È raro che mi metta a ridere leggendo un libro, solitamente non apprezzo il genere umoristico, ma "Autostop con Buddha" mi ha veramente rubato una generosa dose di sorrisi.

Unica osservazione che mi sento di fare è che, alla lunga, come lettura diventa abbastanza monotona. La struttura è sempre la stessa: Will chiede un passaggio, chiacchiera con uno sconosciuto, ci offre alcune riflessioni, ci racconta alcune sue disavventure e poi tutto da capo. E ancora. E ancora. E ancora...
Dopo circa 200/300 pagine ho iniziato a sentire un senso di pesantezza, ma il tutto è stato ammortizzato dallo stile di Will, sempre frizzante e capace di incuriosire e coinvolgere il lettore.

Pian piano che accumulavo capitoli mi sono affezionata sempre di più a Will sia come scrittore, ma soprattutto come persona. E fra tutte le sue riflessioni una mi ha colpita in particolare perchè in essa penso di aver trovato il senso del libro: è il movimento a definire un oggetto e nel momento in cui esso si ferma diventa qualcos'altro.

Nel complesso trovo che questo libro abbia una doppia anima e che sia la perfetta fusione tra un sorriso e una lacrima.
Profile Image for Juli.
17 reviews
May 29, 2008
Another wonderful travelogue... the traveler this time makes astute observations of the Japanese nationals he encounters as he hitchhikes north from the southernmost tip of Japan.

Being an Asian-American, I can see both sides of the espy. It is easy to relate to the often awkward, big-hearted, intensely curious, 'liberal' American being given an opportunity to look through a usually closed window into the private lives of the average Japanese citizen in Japan.
I can also see how the Japanese use their social customs of thousands of years of traditions that dictate how Asians should behave among foreigners with the strange but benign American.

Hilarious, heartwarming and a real eye-opener for those who have not been really exposed to the traditions of the East -especially traditions in the home (or in the car as this case is).

Profile Image for Serena.. Sery-ously?.
1,084 reviews175 followers
April 1, 2017
Se non avete taaaanto tempo e disponibilità economica, NON leggete questo libro: la voglia di esplorare il Giappone in autostop con Will Ferguson sarà quasi dolorosa..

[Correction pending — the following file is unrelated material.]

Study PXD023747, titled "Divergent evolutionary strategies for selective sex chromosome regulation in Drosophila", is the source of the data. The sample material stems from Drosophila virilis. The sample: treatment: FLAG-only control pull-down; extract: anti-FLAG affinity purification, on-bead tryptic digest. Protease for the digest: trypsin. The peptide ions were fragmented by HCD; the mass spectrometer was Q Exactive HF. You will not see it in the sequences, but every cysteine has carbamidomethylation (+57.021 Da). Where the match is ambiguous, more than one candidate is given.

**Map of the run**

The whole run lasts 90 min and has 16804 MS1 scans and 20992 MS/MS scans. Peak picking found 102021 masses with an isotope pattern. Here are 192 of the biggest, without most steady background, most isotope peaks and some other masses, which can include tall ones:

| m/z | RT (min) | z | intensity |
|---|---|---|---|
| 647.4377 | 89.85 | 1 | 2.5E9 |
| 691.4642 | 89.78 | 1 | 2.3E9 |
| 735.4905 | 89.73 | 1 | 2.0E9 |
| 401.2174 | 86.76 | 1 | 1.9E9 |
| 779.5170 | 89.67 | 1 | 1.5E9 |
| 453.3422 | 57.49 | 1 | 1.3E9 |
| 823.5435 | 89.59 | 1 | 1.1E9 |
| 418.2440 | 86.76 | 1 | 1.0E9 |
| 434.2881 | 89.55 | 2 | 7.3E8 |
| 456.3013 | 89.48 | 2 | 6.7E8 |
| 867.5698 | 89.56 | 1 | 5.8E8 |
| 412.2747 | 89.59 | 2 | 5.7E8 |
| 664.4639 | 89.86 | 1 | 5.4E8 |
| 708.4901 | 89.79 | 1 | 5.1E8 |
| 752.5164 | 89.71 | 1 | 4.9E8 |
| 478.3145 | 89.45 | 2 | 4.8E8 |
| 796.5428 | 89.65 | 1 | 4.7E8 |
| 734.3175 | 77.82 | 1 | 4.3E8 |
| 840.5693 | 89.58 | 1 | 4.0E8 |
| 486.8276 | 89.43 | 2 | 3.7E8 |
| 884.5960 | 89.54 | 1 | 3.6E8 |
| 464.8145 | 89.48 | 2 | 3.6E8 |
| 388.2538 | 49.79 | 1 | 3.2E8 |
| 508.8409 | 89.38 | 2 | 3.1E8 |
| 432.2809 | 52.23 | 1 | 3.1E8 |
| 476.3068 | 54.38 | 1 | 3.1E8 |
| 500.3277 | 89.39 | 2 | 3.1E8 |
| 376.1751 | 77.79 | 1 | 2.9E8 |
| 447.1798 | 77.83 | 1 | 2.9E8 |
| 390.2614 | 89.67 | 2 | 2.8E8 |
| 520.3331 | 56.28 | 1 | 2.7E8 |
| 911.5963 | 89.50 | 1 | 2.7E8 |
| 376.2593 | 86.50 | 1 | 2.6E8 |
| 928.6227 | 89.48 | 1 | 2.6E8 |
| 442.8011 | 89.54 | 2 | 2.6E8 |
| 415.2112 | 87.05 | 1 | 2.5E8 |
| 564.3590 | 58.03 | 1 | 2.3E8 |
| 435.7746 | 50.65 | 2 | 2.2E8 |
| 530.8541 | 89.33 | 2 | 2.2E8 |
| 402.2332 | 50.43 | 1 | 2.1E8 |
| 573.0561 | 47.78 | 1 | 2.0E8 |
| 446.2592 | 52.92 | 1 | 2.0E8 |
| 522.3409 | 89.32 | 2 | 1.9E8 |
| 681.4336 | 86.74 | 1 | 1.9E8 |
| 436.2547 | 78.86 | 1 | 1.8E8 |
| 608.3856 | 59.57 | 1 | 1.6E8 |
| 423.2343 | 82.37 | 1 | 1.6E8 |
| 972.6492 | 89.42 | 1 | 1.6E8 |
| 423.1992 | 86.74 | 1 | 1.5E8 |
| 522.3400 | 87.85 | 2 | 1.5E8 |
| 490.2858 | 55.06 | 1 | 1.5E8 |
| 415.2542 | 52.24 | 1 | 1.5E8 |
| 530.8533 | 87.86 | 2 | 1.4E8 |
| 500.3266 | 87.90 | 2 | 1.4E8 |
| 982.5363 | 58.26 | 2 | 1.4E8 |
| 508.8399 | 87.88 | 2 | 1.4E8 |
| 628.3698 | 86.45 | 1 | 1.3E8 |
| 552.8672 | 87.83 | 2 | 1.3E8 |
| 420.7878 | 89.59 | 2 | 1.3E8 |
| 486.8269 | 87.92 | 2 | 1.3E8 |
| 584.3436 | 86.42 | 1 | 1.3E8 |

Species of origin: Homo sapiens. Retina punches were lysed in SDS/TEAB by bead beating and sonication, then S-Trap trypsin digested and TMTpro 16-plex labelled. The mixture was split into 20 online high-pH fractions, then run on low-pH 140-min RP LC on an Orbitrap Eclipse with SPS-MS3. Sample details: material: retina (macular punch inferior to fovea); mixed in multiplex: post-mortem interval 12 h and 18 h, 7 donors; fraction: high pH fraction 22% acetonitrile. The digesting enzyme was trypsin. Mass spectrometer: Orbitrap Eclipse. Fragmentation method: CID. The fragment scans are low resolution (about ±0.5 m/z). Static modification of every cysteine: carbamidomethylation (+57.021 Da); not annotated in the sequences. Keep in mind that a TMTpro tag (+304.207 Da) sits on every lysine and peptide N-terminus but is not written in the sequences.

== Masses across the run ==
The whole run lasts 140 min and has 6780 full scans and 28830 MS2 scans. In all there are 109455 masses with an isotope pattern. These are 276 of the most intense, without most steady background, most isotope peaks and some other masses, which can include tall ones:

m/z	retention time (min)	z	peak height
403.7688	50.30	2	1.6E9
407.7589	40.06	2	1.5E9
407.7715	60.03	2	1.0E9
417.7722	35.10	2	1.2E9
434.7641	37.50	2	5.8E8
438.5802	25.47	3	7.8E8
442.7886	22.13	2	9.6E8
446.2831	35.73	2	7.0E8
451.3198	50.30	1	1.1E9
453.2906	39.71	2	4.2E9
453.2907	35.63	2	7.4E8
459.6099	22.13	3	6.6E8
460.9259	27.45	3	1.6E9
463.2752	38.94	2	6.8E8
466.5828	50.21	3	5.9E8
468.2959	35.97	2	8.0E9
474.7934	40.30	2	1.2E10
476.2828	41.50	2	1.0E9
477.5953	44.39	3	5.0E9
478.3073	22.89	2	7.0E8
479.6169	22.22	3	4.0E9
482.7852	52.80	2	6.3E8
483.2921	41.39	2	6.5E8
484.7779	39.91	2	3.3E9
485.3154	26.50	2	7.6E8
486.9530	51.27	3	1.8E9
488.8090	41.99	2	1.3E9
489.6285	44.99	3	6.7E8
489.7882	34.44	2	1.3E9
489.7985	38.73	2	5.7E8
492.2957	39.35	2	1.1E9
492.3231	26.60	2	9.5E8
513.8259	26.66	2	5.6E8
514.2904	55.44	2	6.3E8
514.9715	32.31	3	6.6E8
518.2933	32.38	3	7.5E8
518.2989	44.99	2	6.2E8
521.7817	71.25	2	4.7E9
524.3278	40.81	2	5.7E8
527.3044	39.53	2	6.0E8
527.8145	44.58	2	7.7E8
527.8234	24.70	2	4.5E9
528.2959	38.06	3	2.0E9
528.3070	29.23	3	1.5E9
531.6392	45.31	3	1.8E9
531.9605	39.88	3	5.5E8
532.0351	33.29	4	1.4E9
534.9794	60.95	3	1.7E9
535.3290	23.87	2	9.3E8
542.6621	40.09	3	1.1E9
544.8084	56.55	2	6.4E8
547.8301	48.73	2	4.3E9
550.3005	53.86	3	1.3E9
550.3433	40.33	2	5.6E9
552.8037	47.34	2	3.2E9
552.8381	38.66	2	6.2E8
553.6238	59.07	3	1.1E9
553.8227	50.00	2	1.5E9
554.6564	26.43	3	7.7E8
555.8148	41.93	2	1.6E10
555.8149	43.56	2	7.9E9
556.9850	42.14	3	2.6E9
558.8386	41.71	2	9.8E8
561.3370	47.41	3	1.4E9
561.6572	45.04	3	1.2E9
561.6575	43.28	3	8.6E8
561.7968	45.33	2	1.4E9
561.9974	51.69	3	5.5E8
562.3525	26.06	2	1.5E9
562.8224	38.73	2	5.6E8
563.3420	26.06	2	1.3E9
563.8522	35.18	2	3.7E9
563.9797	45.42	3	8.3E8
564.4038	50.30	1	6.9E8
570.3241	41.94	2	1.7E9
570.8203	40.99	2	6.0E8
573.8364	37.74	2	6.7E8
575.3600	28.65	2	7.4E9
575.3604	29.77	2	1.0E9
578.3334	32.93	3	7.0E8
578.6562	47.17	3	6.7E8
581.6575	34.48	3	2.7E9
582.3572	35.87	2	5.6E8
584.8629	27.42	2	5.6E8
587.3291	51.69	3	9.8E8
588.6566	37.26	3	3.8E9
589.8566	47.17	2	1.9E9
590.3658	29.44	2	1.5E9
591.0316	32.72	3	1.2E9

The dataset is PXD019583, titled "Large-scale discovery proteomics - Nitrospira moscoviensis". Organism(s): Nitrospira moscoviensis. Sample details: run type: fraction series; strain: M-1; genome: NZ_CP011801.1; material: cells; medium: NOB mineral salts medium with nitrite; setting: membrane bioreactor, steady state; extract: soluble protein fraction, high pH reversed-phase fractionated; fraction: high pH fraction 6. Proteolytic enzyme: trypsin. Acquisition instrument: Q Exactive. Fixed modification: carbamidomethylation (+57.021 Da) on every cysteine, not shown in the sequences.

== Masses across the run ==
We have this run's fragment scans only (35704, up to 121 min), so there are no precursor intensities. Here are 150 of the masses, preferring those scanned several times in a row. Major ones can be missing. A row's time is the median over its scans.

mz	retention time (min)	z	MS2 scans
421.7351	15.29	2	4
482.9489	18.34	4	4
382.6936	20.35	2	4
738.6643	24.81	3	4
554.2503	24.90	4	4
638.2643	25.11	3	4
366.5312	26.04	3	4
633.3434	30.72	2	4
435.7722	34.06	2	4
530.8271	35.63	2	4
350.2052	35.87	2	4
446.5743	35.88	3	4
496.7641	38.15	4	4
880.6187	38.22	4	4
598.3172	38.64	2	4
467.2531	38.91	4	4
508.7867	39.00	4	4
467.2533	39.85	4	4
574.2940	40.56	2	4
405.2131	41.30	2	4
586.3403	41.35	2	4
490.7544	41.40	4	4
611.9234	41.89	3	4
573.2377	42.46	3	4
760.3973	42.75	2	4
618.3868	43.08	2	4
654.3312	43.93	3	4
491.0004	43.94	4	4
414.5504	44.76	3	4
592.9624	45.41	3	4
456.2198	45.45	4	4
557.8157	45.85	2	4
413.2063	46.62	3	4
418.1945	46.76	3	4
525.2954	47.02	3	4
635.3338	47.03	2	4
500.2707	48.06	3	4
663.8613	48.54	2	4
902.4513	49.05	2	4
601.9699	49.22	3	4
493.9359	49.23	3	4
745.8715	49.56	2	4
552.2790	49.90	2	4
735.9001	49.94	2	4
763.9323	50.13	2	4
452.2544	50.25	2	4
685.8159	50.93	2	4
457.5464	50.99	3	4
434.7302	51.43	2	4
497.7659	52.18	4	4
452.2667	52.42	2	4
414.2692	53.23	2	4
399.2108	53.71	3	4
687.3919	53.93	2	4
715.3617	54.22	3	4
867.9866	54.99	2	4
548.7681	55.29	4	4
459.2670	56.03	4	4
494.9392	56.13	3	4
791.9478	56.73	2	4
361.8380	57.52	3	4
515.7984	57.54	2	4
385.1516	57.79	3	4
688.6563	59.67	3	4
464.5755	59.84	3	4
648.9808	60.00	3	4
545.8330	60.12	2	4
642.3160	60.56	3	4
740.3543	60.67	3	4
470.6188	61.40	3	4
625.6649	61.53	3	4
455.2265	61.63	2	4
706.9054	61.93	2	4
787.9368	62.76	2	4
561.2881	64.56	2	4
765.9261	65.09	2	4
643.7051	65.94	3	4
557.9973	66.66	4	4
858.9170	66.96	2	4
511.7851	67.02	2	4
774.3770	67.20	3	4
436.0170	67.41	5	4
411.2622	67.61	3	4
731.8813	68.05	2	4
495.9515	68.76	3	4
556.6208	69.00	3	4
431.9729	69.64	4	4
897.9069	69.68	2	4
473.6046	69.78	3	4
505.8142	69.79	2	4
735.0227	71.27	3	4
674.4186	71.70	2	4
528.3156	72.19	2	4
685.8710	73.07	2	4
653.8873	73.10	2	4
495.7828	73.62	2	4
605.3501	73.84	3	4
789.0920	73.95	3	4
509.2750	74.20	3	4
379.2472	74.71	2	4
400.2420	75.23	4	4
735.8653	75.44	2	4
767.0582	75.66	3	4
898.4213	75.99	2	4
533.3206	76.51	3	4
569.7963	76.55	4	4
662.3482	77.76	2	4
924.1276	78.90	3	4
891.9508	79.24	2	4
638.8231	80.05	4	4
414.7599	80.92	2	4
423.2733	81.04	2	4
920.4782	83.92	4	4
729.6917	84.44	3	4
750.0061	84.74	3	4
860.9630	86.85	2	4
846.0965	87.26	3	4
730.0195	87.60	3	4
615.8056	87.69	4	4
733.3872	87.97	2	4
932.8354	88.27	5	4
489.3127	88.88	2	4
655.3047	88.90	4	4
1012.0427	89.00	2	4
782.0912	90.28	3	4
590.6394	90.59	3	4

Giuro, io volevo prendere e partire seduta stante; mentre lavoravo con la mente mi ritrovavo a fantasticare delle mete viste, dei prossimi passi, del "certo quel posto era proprio figo" e soprattutto, ho provato un senso di attesa e di meraviglia come se fossi veramente lì! Will Ferguson ha fatto una piccola magia con il suo libro: ha mostrato meraviglie e ombre, ha reso più 'umani' i giapponesi - perché niente, io ho un po' una visione eterea e magica di questo popolo, quasi fossero alieni -, mi ha fatto ridere e sognare!
Assolutamente consigliato, sappiate però che poi passerete ore a cercare i posti descritti su internet e a creare un vostro itinerario di viaggio.. ♥
52 reviews4 followers
May 14, 2008
Greatly enjoyed this - found myself giggling a lot and reading bits out loud to my husband. Many of the author's experiences mirrored my own, and the whole thing is free of the pompousness and attitude of having attained deep insights into the "other" that afflicts so much writing about Japan. Don't know what those who haven't been to Japan, or who led a different sort of life there, would make of it, but it worked for me.
Profile Image for Berrylibrary.
22 reviews1 follower
July 6, 2010
Hated this book. As a student learning Japanese and a person who has travelled to Japan multiple times, I found the tone and the narrative voice of this book to be offensive. When it wasn't insulting, it was just tedious.
Profile Image for Jasmine.
130 reviews
July 29, 2017
I have mixed feelings about this book. It is beautifully written, creating vivid imagery of the places that he visits along his journey north in Japan. It is also often quite humorous, anecdotes here and there bringing out a bit if a chuckle. However, there is also a bit of mean spiritedness in there, in some of his interactions with local people kind enough to give him a ride, or with others he meets along the way. There is a bitterness there as well, and I wonder if the melancholy tone (it is a book about the 'blues' after all) is the result of the writer being genuinely unhappy. That is certainly the feeling I get, and it's a shame.
Profile Image for Suzanne.
891 reviews99 followers
October 27, 2017
A near perfect travel memoir, Will Ferguson embarks upon a hitchhiking journey to follow the Cherry Blossom Front 1800 miles -  from the southernmost part of Japan, to it's northernmost tip at Hokkaido.

Filled with interesting characters, witticisms, commentary and fascinating cultural facts, Hokkaido Highway Blues is a true gem.  Ferguson is a talented writer and his perspective on Japan and it's culture is a must-read for arm-chair travelers.